On April 27, 2021 we hosted a free screening of Cured presented with support from Utah Pride Center. Do you have questions or looking for resources after watching the film? Here is a list of resources about the film and subject:
- Learn more about the film
- Resources about the American Psychiatric Association (APA) and the Diagnostic and Statistical Manual of Mental Disorders (DSM)
- American Psychiatric Association – Sexual Orientation & Homosexuality
- Wikipedia – Homosexuality in the DSM
- This American Life – “ 81 Words – The story of how the American Psychiatric Association decided in 1973 that homosexuality was no longer a mental illness”
- New York Times article from 1973 – “The A.P.A. Ruling on Homosexuality: The issue is subtle the debate still on”
- Learn more about Dr. Anonymous, Dr. John E. Fryer
- Historical Society of Pennsylvania – Read Dr. Anonymous’s full speech from the 1972 APA Conference in Dallas (transcript | handwritten speech – page loads slowly, but will load)
- The British Psychological Society – “The lasting legacy of Dr. Anonymous”
- Washington Post obituary – “Psychiatrist John E. Fryer”
- New York Times obituary – “Dr. John Fryer, 65, Psychiatrist Who Said in 1972 He Was Gay”
- Post-film discussion from our April 27, 2021 screening
- Patrick Sammon, one half of the Cured directing team (IMDB)
- Joshua Bravo, Director of Counseling Services and Queer History Committee member at the Utah Pride Center
- Dr. Candice Metzler, Executive Director of TEA (Transgender Education Advocates) of Utah and a therapist at Metzler Counseling Services
- Dr. Charles P. Hoy-Ellis, College of Social Work at the University of Utah (Faculty Page)
- Dr. Rob Moolman, Executive Director of Utah Pride Center
Mentally ill. Deviant. Diseased. And in need of a cure.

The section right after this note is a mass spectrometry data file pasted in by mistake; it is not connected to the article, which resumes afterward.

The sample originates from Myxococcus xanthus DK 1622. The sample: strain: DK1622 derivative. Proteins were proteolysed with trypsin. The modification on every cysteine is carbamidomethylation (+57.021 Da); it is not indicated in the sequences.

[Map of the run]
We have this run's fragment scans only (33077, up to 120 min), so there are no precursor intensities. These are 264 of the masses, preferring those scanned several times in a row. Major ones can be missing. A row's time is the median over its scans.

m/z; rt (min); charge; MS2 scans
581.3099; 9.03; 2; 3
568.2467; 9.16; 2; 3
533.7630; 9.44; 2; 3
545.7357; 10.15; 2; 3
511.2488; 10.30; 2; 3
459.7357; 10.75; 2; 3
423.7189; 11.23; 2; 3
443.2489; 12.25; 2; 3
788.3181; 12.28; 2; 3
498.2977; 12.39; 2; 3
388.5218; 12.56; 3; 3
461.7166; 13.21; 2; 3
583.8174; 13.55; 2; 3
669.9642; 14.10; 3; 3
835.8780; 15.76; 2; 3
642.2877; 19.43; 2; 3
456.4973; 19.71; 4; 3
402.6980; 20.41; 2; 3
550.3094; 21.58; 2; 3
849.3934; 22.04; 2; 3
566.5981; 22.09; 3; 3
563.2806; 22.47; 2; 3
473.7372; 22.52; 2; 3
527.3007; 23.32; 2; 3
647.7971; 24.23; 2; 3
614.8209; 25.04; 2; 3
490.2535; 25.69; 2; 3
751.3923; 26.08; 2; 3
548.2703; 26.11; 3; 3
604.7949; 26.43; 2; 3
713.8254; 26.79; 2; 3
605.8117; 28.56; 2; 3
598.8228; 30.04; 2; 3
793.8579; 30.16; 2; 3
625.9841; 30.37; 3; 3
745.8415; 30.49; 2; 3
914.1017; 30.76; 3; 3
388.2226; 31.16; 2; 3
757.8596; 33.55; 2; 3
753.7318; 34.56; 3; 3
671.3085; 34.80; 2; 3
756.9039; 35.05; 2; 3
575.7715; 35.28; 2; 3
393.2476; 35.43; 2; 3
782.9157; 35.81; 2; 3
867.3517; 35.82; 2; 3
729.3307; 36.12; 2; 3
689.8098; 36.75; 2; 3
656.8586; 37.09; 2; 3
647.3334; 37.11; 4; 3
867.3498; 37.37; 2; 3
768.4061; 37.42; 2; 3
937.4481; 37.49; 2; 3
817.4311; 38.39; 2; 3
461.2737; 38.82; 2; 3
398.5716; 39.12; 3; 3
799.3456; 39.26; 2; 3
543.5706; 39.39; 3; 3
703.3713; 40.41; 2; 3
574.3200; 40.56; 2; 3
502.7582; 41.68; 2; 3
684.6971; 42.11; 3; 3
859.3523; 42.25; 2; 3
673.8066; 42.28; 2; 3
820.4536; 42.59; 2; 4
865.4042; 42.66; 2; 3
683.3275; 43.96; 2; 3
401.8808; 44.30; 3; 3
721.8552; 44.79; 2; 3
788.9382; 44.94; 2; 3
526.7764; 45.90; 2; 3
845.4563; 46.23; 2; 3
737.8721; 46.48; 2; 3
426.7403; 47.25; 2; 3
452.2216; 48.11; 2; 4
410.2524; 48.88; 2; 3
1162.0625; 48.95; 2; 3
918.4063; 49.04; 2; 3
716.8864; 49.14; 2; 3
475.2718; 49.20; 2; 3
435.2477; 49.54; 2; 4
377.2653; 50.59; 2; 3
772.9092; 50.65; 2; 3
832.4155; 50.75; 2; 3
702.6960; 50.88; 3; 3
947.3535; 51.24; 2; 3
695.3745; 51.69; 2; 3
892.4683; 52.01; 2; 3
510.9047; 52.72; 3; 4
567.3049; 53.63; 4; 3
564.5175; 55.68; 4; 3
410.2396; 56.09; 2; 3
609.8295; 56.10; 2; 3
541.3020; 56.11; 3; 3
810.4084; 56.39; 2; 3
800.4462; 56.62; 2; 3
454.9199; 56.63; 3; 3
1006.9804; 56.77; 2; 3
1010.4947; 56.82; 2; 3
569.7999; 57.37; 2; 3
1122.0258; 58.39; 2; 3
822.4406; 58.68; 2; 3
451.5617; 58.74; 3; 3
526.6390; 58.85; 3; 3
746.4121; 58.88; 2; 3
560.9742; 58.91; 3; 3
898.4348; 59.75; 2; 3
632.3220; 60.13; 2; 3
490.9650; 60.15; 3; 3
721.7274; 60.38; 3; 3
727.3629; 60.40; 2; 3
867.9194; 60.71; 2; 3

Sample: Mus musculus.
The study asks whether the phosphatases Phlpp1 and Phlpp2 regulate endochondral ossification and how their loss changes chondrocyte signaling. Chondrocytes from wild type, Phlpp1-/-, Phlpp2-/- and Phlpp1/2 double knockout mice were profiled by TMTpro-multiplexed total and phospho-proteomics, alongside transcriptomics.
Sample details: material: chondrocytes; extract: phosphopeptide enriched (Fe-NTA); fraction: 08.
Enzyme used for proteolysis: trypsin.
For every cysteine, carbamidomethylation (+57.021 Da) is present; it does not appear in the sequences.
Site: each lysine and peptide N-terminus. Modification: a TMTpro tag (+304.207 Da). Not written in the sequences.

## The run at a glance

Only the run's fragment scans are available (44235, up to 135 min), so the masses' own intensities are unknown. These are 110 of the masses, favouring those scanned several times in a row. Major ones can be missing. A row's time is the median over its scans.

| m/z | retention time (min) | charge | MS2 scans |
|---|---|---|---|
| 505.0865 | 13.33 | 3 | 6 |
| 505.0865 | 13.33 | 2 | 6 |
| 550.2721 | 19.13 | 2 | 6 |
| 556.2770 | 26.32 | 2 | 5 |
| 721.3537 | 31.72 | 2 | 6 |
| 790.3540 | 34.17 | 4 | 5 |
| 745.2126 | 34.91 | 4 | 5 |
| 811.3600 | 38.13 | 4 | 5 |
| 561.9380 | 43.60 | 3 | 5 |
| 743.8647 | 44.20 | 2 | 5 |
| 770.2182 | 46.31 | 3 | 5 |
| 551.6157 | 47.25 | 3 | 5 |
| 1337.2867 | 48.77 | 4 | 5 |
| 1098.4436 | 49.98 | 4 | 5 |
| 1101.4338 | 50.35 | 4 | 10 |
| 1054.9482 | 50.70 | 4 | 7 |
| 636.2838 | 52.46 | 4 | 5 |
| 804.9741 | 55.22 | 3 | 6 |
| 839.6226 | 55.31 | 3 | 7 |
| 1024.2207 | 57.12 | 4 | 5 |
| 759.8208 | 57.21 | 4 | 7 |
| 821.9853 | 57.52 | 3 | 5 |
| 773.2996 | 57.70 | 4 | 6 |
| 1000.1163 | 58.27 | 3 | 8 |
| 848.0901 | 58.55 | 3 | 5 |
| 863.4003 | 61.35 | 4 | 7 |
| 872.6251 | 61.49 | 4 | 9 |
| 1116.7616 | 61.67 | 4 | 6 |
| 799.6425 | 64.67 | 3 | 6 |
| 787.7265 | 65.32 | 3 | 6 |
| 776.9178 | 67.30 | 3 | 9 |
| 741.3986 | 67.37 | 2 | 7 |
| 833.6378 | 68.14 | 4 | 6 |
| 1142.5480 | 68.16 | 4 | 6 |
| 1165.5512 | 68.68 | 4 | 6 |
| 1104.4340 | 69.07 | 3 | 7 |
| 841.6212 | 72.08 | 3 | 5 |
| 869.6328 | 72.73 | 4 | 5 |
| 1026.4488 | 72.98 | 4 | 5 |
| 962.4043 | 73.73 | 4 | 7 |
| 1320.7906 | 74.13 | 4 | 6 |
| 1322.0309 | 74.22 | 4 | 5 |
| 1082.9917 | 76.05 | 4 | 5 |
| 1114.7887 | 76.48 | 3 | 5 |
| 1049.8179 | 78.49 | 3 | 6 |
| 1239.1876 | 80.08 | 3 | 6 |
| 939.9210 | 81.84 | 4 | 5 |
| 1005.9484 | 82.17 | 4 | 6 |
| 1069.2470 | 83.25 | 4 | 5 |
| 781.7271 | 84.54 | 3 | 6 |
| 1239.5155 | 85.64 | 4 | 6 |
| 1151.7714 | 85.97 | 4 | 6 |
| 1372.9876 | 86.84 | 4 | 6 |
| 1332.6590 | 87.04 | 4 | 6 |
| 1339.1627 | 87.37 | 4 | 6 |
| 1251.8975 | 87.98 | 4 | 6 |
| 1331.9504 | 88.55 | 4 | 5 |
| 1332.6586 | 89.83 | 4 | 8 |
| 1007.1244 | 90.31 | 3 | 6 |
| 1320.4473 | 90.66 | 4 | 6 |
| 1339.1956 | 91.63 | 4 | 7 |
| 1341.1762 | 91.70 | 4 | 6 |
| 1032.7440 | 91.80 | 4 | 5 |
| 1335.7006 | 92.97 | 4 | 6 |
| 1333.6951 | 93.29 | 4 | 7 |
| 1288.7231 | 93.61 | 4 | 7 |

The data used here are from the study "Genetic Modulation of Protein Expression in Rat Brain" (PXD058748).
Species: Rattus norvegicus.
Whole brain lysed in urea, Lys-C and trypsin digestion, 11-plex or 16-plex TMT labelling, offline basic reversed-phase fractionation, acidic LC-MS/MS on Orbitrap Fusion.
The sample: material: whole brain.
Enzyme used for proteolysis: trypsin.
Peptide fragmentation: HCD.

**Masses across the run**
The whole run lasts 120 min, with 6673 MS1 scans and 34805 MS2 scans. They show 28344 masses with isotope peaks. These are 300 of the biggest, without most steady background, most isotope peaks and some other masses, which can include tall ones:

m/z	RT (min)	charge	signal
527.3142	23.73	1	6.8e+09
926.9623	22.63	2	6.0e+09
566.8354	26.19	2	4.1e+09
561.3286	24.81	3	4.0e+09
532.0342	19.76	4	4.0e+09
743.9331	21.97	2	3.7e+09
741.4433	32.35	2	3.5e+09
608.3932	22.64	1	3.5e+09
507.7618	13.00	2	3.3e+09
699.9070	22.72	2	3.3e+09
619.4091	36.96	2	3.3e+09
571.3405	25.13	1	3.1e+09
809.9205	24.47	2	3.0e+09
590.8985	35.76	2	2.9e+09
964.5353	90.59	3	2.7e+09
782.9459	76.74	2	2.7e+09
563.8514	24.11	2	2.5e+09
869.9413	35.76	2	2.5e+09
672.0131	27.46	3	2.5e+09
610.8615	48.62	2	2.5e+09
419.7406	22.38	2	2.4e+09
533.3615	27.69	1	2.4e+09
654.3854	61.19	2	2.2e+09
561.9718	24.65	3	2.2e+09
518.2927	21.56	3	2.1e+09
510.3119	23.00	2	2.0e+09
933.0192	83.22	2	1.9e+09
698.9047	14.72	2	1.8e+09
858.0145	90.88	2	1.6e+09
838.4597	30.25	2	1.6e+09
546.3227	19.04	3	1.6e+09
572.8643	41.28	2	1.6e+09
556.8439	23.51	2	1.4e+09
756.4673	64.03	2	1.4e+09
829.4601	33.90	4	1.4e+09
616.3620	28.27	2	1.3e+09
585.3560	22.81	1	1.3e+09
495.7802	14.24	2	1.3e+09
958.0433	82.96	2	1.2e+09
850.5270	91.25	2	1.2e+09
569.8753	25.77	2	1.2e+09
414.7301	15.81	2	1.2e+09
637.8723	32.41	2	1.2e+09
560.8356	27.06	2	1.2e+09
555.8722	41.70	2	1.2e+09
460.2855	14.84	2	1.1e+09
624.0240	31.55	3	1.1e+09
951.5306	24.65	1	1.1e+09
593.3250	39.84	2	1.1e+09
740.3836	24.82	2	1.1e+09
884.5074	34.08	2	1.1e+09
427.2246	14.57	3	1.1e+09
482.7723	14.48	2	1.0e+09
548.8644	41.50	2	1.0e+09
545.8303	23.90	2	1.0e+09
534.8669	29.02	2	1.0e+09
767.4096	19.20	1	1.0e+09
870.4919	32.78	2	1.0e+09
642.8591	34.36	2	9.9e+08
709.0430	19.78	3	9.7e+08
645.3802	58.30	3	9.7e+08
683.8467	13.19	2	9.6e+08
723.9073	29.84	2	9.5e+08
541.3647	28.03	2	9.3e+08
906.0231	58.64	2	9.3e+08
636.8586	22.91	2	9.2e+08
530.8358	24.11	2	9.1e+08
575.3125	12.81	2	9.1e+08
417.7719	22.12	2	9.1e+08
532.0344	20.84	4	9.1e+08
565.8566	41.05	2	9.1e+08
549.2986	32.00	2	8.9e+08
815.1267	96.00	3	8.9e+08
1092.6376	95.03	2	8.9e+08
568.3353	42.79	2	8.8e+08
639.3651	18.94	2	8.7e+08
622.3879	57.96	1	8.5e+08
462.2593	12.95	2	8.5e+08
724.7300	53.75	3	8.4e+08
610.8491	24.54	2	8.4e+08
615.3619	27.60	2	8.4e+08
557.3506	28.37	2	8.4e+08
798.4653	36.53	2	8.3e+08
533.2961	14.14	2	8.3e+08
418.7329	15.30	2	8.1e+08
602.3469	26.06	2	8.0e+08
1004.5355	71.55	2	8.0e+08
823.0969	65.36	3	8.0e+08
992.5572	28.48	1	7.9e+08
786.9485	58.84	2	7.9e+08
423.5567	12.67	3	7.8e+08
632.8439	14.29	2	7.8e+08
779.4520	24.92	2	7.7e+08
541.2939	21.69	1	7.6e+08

These were among the terms psychiatrists used to describe lesbians and gay men in the 1950s, 1960s, and early 1970s. According to the medical establishment, every gay person—no matter how well-adjusted—suffered from a mental disorder. And as long as lesbians and gay men were “sick,” progress toward equality was impossible. Cured chronicles the battle waged by a small group of activists who declared war against a formidable institution—and won a crucial victory in the modern movement for LGBTQ equality.
This feature-length documentary takes viewers inside the David-versus-Goliath struggle that led the American Psychiatric Association (APA) to remove homosexuality from its manual of mental illnesses in 1973. Viewers meet the key players who achieved this victory, along with allies and opponents within the APA. The film illuminates the strategy and tactics that led to this pivotal yet largely unknown moment. Indeed, following the Stonewall uprising of 1969, the campaign that culminated in the APA’s decision marks the first major step on the path to first-class citizenship for LGBTQ Americans.
While Cured is indisputably about science, medicine, and politics, at its core this is a film about activism and the process of social change. It features a diverse group of crusaders with stubborn dedication and big personalities who came together at a crossroads in LGBTQ history. Their tenacity, resourcefulness, and ingenuity brought about a change that transformed not only LGBTQ people’s perceptions of themselves but also the social fabric of America.
“[A] fascinating doc about doctors who took too long to heal themselves… Scintillates… So many vibrant and articulate participants [recall] their part in a battle that did a great deal to change longstanding (and not yet extinct) prejudices.” — STEPHEN FARBER, THE HOLLYWOOD REPORTER
“[A] striking documentary. One of the 5 best LGBTQ+ films we watched [at Outfest].” — DAVID OLIVER, USA TODAY
“Suspenseful and furnishing a slam-dunk case about the landmark importance of this event, Cured is probably the best LGBTQ documentary of the year.” — BRIAN BROMBERGER, BAY AREA REPORTER
“A fascinating new documentary. Doctors once considered homosexuality an illness; Cured celebrates heroes who proved otherwise.” — DAVID REDDISH, QUEERTY